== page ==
Allen Iverson is now an NBA Hall of Famer. He’s one of the best scorers of all time and one of the league’s most intriguing players of the last three decades. At one point, though — before he became famous as a member of the Philadelphia 76ers — a small, multi-sport athlete with a difficult upbringing was fighting for a shot to play at the next level.
And then when he was historically dominant at AAU nationals, AI put himself squarely on the national basketball radar.
Allen Iverson was a dominant two-sport athlete in high school
Before he chose basketball, Georgetown University, and the NBA, Iverson was heavily recruited in both football and basketball.
On the court, the diminutive guard was named the Virginia High School Player of the Year. He won the same award as a quarterback just months prior, according to a story on Vice.com.
Florida State University — then a college football powerhouse — was interested in bringing AI to campus to be its version of Charlie Ward. Like Iverson did at Bethel High School at the time, Ward played quarterback on the Seminoles’ football team and point guard on its basketball team.
Ward won the Heisman Trophy in 1993 and then played 11 seasons in the NBA, mostly with the New York Knicks. By all accounts, Iverson was just as talented, if not more so, in both sports than Ward was.
There’s a world in which Iverson followed in Ward’s footsteps and showed the country how dominant he was as a football player. But, due to legal issues stemming from a bowling alley brawl in 1993, AI’s high school athletic career ended early.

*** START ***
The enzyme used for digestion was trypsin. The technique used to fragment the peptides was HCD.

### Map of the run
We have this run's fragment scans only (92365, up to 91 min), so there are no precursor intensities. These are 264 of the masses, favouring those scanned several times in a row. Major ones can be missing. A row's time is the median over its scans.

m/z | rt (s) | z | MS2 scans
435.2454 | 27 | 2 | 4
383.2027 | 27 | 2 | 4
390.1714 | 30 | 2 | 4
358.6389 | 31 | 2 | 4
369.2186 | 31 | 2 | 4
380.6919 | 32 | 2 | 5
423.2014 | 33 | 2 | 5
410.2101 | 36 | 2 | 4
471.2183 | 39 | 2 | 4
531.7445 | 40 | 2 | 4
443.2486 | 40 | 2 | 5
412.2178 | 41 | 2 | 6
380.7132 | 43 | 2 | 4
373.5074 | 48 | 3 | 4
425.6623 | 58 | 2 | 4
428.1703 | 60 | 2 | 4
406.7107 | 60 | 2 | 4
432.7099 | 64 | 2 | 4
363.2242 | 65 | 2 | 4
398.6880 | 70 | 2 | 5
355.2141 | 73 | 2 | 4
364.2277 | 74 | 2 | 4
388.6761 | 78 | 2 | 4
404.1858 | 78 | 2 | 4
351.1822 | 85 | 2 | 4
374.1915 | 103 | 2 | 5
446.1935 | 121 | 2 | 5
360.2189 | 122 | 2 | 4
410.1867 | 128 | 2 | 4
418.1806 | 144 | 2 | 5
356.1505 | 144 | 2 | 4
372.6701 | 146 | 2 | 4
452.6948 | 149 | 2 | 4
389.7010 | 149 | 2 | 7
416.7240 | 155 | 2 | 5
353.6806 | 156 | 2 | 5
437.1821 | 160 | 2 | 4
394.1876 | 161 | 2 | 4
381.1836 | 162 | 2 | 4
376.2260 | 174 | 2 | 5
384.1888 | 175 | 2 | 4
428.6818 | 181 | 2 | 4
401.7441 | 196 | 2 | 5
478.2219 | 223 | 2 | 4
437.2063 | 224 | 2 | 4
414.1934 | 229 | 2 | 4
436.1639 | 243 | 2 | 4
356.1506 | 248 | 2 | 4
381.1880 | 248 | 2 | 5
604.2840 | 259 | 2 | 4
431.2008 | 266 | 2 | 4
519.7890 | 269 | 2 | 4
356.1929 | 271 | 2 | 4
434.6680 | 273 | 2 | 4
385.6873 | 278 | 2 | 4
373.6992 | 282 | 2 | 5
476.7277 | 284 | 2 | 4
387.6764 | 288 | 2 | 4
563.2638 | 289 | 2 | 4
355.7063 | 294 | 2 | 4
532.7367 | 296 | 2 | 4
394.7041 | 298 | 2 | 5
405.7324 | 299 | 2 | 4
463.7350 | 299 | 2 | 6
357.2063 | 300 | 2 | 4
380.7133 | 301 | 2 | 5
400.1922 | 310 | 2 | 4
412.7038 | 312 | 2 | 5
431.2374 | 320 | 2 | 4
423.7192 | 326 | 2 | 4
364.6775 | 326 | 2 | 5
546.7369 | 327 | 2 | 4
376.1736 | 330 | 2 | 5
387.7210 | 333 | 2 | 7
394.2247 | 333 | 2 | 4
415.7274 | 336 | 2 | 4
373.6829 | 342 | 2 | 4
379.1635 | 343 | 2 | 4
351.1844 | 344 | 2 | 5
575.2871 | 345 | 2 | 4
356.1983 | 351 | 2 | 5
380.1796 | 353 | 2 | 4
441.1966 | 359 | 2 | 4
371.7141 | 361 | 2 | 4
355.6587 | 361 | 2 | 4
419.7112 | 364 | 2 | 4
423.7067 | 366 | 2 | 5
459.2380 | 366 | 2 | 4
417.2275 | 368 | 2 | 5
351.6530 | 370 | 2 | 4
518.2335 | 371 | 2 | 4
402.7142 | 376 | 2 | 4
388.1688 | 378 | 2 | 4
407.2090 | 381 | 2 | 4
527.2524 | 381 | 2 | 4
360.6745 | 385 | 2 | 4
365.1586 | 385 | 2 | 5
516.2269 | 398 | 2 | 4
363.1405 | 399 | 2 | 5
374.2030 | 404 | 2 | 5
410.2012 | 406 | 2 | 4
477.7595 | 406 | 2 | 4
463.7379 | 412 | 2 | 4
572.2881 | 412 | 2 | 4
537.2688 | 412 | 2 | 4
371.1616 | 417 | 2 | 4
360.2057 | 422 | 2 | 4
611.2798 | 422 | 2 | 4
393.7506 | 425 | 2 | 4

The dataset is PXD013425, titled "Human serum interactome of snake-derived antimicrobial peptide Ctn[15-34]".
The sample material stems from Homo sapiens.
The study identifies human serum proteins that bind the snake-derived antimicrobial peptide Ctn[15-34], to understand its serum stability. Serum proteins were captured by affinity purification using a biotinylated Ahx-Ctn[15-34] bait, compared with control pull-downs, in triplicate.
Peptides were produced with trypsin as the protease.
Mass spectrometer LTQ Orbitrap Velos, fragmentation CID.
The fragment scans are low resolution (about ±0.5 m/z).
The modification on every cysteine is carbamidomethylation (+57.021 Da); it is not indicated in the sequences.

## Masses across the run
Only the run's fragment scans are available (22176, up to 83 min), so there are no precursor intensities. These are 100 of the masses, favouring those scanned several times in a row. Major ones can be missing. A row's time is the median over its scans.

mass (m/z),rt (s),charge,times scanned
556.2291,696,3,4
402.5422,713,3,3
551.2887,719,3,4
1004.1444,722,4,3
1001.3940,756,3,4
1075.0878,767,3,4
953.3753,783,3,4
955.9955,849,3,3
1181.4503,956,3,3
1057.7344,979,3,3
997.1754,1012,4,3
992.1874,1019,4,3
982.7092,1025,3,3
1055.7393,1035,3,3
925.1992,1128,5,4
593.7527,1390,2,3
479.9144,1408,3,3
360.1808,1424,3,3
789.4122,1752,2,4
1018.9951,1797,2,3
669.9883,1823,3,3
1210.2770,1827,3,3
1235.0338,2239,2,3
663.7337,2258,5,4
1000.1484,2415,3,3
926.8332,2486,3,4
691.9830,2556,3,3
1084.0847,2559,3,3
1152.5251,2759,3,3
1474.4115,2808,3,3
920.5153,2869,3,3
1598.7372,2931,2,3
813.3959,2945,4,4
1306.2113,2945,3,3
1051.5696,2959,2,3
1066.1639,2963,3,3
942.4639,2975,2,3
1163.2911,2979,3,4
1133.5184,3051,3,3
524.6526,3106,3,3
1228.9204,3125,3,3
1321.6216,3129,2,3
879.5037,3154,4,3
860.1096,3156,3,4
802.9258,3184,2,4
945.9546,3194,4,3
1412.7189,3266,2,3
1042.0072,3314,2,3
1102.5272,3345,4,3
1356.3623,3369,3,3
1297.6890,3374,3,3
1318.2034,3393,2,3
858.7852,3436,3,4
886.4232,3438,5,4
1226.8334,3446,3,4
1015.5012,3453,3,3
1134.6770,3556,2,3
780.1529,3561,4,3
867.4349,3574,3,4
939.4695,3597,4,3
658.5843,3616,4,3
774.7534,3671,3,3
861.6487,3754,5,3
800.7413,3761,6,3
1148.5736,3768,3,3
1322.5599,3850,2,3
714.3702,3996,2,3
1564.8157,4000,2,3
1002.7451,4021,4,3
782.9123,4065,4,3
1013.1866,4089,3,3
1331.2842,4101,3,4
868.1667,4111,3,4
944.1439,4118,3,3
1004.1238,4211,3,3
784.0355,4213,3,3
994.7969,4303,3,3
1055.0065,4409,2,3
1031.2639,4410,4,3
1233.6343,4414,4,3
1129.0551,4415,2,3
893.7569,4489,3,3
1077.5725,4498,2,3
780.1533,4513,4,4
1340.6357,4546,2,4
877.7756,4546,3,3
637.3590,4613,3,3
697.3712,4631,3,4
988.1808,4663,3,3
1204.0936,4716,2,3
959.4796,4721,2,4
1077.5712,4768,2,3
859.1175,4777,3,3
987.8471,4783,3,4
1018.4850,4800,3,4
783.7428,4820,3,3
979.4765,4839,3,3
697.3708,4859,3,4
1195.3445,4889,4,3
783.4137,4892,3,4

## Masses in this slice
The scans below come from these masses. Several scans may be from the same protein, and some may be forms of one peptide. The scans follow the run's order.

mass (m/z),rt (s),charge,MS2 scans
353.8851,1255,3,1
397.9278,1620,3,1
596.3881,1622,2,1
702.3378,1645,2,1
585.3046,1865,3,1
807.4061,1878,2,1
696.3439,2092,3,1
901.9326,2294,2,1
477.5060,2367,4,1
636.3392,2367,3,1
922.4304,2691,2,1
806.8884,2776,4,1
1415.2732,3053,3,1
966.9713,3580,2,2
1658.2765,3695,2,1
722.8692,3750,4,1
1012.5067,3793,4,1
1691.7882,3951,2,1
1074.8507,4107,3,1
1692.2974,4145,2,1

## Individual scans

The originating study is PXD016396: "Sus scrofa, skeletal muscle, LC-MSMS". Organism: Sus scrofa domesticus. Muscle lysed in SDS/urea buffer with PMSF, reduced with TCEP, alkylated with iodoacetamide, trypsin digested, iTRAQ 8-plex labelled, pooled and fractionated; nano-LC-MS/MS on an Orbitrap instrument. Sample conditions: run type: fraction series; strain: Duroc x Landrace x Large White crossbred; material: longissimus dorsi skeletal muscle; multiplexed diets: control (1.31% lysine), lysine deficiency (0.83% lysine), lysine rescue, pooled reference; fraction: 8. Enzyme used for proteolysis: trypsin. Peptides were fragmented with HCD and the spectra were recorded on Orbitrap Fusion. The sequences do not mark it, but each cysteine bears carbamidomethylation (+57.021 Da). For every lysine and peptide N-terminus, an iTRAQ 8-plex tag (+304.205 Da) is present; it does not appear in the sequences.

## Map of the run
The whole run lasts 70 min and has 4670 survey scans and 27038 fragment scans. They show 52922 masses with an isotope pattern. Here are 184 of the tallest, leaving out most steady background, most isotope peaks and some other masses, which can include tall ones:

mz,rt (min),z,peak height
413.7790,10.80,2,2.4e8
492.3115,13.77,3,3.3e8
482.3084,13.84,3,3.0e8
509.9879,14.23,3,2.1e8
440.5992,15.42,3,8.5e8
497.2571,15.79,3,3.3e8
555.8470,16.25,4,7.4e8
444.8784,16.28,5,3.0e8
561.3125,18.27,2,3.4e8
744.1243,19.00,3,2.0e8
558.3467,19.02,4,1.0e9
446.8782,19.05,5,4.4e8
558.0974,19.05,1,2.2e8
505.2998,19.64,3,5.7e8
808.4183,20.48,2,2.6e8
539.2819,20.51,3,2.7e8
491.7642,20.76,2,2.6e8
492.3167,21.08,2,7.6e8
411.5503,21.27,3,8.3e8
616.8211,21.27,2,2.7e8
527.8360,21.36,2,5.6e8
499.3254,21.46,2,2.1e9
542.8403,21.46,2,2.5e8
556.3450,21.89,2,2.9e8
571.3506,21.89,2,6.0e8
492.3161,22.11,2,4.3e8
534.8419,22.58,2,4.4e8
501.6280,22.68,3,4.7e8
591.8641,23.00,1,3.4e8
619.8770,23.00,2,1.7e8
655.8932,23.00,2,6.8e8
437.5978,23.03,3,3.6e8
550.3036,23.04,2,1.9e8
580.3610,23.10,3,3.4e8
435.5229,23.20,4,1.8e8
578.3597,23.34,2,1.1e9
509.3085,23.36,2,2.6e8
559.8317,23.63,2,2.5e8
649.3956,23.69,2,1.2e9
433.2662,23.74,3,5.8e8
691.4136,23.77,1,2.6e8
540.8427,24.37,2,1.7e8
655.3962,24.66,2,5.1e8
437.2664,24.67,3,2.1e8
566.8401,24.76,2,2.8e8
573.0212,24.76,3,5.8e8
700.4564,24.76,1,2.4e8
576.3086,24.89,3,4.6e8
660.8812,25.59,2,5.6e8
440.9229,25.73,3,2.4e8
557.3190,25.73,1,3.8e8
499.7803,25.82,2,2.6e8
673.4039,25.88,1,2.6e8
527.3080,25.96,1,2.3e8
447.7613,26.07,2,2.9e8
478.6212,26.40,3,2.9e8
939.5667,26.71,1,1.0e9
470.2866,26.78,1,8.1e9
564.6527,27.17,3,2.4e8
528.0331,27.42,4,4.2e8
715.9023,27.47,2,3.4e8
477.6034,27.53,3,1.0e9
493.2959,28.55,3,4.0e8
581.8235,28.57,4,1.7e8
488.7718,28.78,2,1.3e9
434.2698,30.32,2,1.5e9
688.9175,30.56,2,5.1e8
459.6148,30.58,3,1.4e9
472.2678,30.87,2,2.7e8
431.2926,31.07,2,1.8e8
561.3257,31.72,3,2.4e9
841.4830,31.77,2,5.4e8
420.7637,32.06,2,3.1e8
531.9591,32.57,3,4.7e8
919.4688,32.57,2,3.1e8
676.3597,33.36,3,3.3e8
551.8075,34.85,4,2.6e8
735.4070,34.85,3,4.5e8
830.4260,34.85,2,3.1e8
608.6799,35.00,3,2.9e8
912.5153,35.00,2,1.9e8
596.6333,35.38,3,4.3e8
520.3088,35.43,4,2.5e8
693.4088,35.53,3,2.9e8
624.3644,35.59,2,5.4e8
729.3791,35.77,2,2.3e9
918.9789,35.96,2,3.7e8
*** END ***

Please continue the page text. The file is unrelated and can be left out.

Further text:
He was given a chance to play college basketball by Georgetown head coach John Thompson, though, became the No. 1 pick in the 1996 draft, and retired as one of the best players in NBA history.
But part of the reason he was able to make his way to the Hoyas was because of an all-time dominant performance on the AAU circuit.
A young AI put on a show at an AAU tournament in Winston-Salem, N.C.
As told in Not a Game by Kent Babb, Iverson took a road trip to a handful of AAU tournaments in the southeast along with Butch Harper, one of his childhood neighbors.
When the group traveling with AI and Harper — which happened to include eventual University of Maryland star Joe Smith, got to an event in Winston-Salem, Iverson started getting buckets.
From Not a Game (h/t SportingNews):
“We don’t play that YMCA s***,” Harper said much later. Had Iverson not scored thirty points three games in a row at the AAU nationals in Winston-Salem, North Carolina — not just in each game but by halftime, propelling him to the top of the national recruiting rankings? “What he did will never be done,” (AAU Coach Boo) Williams would recall, “and I’ve been in this thirty-two years.”From Not a Game by Kent Babb
That’s more than 90 points in three halves. At a national tournament.
If that didn’t put Iverson on the radar, nothing would.
Iverson eventually starred at Georgetown and became an NBA legend
The 6-foot guard became an 11-time all-star, MVP, and a four-time scoring champion. He was named to an All-NBA team on seven different occasions.
He was also a three-time steals champion and averaged 6.2 assists over his 17 seasons, so AI was more than just a pure scorer. But his offensive skills and fearlessness are his legacy.
He amassed almost 25,000 career points, 23,000 of which came in his first 12 seasons before his body began to wear down.
Maybe Bubba Chuck pouring the ball through the net over and over while he was still a teenager should have been a sign because he went on to do that exact same thing for the next two decades.
All statistics courtesy of Basketball Reference.